So President Trump, Senate Majority Leader Mitch McConnell (Ky.) and fellow Republicans think Roy Moore, the GOP Senate nominee from Alabama, should quit his Senate run only "if these allegations are true."
If true? Four women, on the record in The Post, say Moore, when he was in his 30s, tried to date them as teens, and one of the women says he had sexual contact with her when she was 14 and he was 32. Perhaps Republicans expect video and DNA evidence from 1979 magically to emerge, or a confession by Moore? (He denies the allegations.) More likely they are just dodging so they can stick with Moore and keep the seat Republican — even if it means having an alleged pedophile join their caucus.
By comparison, there was more integrity in the defense of Moore offered by Alabama State Auditor Jim Zeigler, who told the Washington Examiner that, even if true, "there's just nothing immoral or illegal here." Indeed there's biblical precedent for Moore's alleged behavior.
"Take Joseph and Mary," Zeigler said. "Mary was a teenager and Joseph was an adult carpenter. They became parents of Jesus."
Let us take seriously Zeigler's justification, which is consistent with Moore's view that "God's laws are always superior to man's laws," and the Bible stands above the Constitution and other piddling laws of man. It is true that the Bible does not say "thou shalt not strip to thine tighty whities and kiss a 14-year-old and touch her through her bra and underpants." The Bible also does not specifically prohibit colluding with the Russians, accepting emoluments, laundering money or conspiring against the United States. So Moore, and for that matter President Trump and his administration, has nothing to worry about.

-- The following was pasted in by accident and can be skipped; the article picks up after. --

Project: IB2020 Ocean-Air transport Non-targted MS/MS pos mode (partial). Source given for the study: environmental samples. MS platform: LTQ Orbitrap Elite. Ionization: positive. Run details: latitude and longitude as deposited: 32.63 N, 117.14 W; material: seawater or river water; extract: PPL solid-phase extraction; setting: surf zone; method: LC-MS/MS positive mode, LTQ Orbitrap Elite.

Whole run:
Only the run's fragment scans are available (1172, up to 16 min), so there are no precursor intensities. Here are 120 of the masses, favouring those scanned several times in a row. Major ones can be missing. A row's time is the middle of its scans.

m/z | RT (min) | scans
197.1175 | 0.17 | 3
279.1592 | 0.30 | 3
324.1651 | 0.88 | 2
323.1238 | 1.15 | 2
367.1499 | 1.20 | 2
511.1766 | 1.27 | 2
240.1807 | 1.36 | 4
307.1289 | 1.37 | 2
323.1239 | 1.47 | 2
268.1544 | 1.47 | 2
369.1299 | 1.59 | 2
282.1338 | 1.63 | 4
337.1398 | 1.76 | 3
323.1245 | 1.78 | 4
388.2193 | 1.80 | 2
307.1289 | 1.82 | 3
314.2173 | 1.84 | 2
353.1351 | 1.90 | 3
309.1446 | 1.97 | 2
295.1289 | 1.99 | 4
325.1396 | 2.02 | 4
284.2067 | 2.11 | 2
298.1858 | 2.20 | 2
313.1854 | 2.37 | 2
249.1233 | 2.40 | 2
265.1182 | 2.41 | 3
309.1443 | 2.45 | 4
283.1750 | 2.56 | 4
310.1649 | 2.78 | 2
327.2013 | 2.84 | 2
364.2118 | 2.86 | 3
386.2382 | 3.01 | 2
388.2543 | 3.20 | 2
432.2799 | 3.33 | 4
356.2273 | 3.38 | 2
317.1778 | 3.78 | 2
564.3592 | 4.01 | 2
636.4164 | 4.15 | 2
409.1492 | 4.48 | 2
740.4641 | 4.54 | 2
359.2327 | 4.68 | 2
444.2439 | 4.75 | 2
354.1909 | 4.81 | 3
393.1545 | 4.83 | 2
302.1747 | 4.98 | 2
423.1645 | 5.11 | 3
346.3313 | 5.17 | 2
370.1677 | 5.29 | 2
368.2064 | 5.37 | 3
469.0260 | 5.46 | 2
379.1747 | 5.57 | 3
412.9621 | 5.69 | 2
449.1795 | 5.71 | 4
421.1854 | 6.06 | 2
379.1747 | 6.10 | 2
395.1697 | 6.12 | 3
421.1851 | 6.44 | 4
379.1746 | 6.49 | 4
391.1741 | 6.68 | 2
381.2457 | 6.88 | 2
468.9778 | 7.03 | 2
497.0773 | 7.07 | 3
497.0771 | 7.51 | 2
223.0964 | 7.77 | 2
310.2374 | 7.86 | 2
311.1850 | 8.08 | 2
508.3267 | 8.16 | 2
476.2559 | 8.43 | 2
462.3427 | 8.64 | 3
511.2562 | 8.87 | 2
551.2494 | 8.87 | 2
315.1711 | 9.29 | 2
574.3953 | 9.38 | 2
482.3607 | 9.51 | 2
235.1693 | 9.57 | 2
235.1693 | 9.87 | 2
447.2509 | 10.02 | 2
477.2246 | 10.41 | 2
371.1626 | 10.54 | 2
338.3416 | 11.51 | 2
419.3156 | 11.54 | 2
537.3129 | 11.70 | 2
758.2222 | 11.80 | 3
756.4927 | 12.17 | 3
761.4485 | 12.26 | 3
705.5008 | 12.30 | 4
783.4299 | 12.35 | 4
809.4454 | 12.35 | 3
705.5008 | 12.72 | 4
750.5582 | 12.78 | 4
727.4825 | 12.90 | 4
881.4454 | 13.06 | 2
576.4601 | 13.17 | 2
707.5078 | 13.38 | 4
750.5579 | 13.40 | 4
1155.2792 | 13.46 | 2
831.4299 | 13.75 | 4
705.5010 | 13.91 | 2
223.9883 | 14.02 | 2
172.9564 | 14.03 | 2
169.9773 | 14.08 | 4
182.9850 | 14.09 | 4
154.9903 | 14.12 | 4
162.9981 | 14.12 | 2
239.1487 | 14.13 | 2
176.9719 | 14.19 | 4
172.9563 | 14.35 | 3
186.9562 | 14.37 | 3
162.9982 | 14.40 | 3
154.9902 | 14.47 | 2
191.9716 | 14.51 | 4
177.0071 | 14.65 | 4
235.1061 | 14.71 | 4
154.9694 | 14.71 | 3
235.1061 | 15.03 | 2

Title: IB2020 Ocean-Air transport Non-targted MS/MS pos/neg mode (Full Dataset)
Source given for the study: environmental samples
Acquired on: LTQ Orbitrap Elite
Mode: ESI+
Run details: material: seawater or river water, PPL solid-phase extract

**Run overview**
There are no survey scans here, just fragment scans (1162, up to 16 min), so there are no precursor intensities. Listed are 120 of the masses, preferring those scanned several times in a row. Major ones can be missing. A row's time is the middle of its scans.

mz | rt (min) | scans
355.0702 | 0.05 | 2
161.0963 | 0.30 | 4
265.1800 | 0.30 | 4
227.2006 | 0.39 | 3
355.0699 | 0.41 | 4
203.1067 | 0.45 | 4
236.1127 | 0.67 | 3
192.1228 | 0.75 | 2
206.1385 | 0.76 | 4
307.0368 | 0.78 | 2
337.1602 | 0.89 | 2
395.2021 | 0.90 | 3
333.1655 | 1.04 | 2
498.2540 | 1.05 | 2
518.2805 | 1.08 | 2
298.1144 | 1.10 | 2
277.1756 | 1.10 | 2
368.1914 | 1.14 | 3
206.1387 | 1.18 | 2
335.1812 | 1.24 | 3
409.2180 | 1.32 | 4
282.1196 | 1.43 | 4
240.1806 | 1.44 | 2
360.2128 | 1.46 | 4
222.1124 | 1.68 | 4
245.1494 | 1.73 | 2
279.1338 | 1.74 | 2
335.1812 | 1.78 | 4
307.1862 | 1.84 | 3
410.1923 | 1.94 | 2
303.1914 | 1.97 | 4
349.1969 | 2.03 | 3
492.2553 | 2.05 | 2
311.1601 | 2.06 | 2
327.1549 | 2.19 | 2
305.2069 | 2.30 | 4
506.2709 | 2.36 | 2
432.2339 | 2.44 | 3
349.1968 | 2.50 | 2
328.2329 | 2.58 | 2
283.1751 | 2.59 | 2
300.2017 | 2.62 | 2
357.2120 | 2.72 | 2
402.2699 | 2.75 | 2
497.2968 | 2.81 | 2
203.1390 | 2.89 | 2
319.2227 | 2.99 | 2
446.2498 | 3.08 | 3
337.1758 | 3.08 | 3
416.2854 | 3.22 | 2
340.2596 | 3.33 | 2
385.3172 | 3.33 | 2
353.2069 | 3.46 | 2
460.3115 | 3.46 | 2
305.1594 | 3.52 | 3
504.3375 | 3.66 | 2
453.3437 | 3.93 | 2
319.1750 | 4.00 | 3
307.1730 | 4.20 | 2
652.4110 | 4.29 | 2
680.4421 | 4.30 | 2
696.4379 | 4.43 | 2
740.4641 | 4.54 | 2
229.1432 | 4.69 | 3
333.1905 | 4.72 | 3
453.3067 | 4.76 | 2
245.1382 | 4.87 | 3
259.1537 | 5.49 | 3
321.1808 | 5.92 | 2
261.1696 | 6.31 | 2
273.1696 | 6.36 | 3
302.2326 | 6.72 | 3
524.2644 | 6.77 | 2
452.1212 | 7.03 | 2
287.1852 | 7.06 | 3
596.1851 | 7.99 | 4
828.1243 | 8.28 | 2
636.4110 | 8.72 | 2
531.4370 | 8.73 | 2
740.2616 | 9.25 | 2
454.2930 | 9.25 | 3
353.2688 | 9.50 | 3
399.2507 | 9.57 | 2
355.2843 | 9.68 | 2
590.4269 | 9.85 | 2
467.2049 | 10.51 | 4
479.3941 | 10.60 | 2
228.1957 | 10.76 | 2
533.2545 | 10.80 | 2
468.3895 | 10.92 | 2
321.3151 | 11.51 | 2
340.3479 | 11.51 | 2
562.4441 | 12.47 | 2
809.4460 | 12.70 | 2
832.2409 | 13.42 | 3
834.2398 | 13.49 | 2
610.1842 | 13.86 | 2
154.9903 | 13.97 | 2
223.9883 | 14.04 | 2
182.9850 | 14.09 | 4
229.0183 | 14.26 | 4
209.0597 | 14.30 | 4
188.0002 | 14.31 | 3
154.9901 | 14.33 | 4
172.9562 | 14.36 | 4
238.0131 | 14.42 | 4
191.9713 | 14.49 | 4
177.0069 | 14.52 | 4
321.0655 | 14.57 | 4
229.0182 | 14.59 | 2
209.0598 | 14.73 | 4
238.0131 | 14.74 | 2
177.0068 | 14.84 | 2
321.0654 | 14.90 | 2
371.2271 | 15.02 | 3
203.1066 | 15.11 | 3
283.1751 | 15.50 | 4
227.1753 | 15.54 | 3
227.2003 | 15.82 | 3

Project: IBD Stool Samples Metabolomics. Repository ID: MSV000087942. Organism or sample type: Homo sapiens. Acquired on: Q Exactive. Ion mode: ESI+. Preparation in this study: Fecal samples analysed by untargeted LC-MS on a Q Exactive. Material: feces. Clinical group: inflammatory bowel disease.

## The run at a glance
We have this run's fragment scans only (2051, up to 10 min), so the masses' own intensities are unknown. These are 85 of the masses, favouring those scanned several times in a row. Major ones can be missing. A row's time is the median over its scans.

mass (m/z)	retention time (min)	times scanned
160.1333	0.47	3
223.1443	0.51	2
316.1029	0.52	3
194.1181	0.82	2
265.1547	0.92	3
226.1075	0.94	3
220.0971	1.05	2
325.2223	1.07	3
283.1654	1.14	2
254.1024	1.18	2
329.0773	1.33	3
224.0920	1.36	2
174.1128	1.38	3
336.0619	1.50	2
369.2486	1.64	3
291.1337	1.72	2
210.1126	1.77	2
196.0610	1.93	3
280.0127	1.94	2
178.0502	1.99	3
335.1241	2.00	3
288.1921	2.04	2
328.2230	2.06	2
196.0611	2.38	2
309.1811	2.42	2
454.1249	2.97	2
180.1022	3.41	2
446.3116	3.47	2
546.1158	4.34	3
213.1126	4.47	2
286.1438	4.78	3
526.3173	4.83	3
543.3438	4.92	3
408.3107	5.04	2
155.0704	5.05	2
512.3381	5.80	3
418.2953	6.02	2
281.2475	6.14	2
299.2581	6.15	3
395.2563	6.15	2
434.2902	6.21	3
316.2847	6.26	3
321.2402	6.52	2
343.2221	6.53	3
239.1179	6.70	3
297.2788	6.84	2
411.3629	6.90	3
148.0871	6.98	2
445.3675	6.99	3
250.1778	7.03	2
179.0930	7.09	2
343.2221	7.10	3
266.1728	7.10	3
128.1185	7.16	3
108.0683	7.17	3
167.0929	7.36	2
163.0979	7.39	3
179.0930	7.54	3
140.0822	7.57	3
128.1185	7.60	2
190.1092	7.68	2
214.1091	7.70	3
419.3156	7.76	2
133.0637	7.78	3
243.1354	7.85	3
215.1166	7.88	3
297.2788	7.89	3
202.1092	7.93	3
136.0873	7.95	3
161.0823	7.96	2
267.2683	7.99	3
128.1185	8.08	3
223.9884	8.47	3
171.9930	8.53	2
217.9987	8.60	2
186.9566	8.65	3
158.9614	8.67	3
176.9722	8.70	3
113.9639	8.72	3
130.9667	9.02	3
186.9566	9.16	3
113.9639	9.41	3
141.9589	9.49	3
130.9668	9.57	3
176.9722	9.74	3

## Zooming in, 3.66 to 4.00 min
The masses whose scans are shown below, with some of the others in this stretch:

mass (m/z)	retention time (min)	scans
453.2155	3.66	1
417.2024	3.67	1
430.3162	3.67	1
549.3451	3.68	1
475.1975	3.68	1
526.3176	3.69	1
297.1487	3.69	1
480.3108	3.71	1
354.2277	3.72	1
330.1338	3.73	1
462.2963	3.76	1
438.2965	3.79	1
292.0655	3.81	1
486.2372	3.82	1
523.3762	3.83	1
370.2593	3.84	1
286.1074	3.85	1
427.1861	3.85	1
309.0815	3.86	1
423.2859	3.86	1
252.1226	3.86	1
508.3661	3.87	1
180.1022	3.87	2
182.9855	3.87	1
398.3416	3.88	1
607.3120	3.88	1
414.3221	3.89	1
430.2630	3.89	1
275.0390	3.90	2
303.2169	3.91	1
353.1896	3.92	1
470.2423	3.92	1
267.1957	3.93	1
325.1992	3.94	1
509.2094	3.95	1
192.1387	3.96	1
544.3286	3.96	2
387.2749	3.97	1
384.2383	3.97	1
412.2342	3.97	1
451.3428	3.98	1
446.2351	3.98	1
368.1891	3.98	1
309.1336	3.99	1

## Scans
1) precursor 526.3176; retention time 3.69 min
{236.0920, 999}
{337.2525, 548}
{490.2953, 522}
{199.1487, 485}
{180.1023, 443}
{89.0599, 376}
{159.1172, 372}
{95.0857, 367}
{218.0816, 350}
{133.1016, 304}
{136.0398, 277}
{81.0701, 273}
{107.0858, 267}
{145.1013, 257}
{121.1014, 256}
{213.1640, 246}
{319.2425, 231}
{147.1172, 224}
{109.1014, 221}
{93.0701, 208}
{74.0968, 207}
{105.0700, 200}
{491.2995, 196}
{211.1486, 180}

But if we are to accept the Bible literally as the legal standard (and not, say, age-of-consent laws), we will also have to accept as legal certain other activities in 21st-century America, including:
Having rebellious children stoned to death by all the men of the city (Deuteronomy 21:18-21).
Executing pagan priests on their own altars and burning their bones (2 Kings 23:20-25).
Cutting off the hand of a woman if she grabs the penis of a man who is fighting with her husband (Deuteronomy 25:11-12).
And having the military do all sorts of things to the enemy that would violate the Geneva accords:
Kill all boys and women but spare the girls who have not known man intimately for yourself (Numbers 31:17-18).
Destroy all that they have, killing man, woman, child, infant, ox, sheep, camel and donkey (1 Samuel 15:3).
If we are going to take biblical law as the literal legal standard, we're also going to have to ban some staples of modern life:
Non-submissive women (Ephesians 5:22).
Blended fabrics (Leviticus 19:19), rounded haircuts (Leviticus 19:27), tattoos (Leviticus 19:28), rude jokes (Ephesians 5:4), divorce (Luke 16:18) and using automobiles or electricity on the Sabbath (Exodus 35:3).
Additionally, women will not be allowed to teach in houses of worship (1 Timothy 2:12), men will not be allowed in at all if their genitals have been injured (Deuteronomy 23:1), and blind people, dwarves and the lame will not be allowed at the altar (Leviticus 21:17-23).
I intend no disrespect to the Good Book — just pointing out a flaw in Zeigler's and Moore's selective application of it as a legal code. You don't have to be under sharia (which, Moore has said, is in force in parts of Illinois and Indiana) to recognize that using the Bible as a literal source of law poses some challenges.
In this case, Moore's long-ago behavior will never be adjudicated in a court of law. Yet even Zeigler, in offering his biblical defense, appeared to acknowledge truth at the core of it: Moore getting romantically involved with teens when he was in his 30s.
There's no allegation of sexual intercourse, he said, and "Roy Moore fell in love with one of the younger women." That would be his wife, Kayla, who Zeigler says is 14 years his junior and whom he was dating around that time.
You don't need a judge and jury, Republicans, to determine that there was something icky going on or that there is something dangerous in having as a senator a man who places God's law over man's — and then interprets God's laws to suit himself.